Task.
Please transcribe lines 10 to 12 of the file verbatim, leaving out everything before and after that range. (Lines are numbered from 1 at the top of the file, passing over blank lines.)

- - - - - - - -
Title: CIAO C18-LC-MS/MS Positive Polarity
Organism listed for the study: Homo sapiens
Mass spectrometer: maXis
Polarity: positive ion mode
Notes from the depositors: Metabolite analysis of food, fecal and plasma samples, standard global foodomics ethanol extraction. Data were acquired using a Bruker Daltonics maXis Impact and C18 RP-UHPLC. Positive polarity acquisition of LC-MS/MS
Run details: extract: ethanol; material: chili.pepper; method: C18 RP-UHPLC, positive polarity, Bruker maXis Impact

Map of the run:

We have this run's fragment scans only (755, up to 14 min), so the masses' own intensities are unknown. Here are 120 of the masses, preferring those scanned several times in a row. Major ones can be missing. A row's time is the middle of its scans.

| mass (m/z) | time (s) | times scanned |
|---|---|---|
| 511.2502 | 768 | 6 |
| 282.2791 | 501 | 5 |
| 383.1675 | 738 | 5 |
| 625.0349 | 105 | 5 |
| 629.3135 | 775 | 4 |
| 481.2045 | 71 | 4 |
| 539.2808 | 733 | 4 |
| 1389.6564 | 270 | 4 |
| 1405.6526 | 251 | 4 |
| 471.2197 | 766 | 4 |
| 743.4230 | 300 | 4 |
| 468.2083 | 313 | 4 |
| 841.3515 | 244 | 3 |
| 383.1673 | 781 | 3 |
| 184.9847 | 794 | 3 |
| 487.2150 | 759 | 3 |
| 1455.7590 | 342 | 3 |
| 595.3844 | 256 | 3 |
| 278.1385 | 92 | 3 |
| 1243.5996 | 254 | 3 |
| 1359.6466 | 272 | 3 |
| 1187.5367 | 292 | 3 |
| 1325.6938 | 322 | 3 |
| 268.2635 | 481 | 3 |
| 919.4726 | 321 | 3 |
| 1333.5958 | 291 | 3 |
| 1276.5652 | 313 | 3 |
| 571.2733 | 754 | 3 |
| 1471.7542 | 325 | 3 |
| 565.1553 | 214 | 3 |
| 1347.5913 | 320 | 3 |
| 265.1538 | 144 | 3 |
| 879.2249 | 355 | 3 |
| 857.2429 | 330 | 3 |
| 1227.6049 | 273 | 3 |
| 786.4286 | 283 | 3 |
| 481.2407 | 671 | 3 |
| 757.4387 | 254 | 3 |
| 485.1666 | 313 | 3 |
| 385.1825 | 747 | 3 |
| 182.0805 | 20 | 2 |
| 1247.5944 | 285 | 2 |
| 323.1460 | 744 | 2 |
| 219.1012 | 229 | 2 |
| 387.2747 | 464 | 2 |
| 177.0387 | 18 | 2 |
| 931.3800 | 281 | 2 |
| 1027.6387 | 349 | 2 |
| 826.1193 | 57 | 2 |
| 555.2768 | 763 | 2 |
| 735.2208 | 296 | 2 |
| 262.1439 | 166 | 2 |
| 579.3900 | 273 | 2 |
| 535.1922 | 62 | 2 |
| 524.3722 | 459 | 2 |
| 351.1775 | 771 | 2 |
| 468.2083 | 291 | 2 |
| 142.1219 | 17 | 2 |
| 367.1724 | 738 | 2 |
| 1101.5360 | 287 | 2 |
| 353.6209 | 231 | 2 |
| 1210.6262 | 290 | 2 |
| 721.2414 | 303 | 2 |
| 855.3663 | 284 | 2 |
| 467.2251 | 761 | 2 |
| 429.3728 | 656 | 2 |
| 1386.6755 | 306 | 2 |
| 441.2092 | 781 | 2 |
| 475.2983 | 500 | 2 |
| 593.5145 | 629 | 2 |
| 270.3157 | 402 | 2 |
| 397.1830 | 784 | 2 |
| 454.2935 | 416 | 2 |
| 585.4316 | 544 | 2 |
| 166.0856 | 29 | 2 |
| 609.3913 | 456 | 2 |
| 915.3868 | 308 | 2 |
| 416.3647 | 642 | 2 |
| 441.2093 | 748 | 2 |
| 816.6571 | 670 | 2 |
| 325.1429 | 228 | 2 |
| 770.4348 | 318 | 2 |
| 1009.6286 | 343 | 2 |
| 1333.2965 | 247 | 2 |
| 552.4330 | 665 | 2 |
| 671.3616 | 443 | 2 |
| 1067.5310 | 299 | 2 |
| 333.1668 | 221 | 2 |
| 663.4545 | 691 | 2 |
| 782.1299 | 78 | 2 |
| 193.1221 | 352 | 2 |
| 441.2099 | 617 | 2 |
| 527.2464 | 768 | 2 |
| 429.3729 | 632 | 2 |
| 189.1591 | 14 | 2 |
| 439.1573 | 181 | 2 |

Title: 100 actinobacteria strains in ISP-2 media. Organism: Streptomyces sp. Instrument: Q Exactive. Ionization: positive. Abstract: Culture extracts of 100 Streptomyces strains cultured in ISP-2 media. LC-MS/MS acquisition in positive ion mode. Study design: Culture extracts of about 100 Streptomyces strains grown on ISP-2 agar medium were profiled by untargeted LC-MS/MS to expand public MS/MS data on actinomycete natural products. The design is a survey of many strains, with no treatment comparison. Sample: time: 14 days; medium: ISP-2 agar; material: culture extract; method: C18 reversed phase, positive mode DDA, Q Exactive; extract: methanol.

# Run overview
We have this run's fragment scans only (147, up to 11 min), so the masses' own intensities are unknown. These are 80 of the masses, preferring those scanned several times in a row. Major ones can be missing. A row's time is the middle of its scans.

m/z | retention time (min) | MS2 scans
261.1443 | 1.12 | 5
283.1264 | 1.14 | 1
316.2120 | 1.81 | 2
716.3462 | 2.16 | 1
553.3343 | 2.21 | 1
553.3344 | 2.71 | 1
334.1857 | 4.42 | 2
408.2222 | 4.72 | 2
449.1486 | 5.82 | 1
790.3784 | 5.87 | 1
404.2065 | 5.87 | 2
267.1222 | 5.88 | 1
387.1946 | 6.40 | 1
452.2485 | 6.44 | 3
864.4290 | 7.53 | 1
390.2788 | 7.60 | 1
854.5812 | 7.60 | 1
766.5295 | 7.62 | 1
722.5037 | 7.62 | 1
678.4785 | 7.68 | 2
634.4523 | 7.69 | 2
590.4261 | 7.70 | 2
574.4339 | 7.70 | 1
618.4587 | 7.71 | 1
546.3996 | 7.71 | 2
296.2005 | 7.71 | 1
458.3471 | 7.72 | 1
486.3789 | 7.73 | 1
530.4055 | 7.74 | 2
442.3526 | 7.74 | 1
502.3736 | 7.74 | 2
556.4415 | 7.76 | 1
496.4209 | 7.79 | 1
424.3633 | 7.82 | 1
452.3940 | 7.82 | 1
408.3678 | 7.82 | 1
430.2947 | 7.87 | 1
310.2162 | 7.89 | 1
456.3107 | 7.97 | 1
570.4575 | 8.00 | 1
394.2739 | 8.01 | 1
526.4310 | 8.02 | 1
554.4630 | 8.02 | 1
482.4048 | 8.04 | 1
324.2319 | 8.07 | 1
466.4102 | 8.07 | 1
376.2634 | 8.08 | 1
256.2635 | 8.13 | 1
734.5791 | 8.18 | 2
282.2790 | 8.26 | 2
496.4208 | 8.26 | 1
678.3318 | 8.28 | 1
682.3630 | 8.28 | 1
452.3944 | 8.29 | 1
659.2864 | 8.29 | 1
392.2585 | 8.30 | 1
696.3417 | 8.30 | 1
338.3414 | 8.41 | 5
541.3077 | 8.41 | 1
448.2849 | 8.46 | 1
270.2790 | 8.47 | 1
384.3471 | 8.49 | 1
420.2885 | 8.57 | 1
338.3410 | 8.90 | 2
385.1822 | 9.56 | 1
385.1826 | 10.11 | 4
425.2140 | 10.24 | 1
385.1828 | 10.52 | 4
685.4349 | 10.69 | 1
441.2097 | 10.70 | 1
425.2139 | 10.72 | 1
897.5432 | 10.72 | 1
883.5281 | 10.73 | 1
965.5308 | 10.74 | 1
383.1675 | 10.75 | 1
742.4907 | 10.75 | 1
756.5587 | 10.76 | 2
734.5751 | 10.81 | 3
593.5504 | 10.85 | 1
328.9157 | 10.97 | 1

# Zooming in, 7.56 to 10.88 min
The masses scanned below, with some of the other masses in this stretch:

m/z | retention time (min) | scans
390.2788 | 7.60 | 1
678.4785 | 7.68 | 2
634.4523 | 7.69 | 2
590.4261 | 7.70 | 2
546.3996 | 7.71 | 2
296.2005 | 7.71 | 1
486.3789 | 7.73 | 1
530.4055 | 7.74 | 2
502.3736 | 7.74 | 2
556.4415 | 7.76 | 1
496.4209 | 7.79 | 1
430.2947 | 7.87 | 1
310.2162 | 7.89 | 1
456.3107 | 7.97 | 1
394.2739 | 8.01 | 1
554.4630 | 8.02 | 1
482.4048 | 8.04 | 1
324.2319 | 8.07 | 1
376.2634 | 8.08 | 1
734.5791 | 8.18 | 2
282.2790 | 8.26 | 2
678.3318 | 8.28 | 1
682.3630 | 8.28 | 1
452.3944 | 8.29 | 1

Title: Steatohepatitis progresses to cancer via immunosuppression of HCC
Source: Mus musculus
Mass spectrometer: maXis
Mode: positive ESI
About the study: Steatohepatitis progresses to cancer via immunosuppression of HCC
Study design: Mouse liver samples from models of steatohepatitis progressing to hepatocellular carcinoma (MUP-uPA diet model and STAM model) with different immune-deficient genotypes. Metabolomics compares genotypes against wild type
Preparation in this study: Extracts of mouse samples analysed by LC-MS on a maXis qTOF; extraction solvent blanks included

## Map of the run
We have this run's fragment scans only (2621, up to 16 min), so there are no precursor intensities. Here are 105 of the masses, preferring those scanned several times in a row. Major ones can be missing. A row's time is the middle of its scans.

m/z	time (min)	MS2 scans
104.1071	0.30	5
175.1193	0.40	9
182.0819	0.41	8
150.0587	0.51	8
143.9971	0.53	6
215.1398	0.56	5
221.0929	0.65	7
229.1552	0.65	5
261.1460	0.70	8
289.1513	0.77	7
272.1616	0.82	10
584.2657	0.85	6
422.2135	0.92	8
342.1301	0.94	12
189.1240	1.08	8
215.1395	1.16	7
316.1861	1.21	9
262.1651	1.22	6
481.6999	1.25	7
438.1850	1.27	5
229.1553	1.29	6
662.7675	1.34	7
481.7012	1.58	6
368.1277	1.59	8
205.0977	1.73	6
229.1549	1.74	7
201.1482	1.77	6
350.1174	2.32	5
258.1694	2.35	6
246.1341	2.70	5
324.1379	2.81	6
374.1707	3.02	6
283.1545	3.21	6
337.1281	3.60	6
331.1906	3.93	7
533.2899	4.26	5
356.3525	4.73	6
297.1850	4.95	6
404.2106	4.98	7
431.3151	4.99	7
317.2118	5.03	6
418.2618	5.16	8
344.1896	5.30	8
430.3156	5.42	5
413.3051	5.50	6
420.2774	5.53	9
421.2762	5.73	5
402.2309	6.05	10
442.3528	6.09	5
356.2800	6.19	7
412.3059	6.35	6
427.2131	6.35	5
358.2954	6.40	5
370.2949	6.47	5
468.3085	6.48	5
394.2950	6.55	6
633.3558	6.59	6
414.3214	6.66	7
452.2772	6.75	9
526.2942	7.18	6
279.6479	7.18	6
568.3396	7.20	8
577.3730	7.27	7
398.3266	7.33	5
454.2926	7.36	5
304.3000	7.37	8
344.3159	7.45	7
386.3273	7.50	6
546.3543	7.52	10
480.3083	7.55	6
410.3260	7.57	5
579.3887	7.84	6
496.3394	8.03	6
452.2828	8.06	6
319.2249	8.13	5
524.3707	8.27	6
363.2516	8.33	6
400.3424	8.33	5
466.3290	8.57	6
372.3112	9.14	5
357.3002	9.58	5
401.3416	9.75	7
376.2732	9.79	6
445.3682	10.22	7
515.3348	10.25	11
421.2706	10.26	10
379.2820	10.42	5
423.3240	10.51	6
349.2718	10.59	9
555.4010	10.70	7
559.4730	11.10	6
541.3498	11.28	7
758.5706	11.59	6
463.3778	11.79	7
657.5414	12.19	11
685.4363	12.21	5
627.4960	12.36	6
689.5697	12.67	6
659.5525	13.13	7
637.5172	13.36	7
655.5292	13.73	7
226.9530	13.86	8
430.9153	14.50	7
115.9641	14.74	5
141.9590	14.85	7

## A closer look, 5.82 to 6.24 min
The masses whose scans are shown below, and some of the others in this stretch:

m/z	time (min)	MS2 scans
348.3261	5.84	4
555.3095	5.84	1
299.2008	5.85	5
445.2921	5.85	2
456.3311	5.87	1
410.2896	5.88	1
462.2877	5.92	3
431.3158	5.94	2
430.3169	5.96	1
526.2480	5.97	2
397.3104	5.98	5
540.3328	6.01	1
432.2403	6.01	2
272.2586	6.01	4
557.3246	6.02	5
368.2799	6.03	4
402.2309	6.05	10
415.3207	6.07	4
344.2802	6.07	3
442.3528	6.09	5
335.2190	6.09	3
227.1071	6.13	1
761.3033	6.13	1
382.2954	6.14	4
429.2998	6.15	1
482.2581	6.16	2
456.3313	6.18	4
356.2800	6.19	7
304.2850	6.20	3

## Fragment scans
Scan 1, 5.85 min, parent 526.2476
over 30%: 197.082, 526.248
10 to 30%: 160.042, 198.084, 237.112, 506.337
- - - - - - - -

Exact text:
|---|---|---|
| 511.2502 | 768 | 6 |
| 282.2791 | 501 | 5 |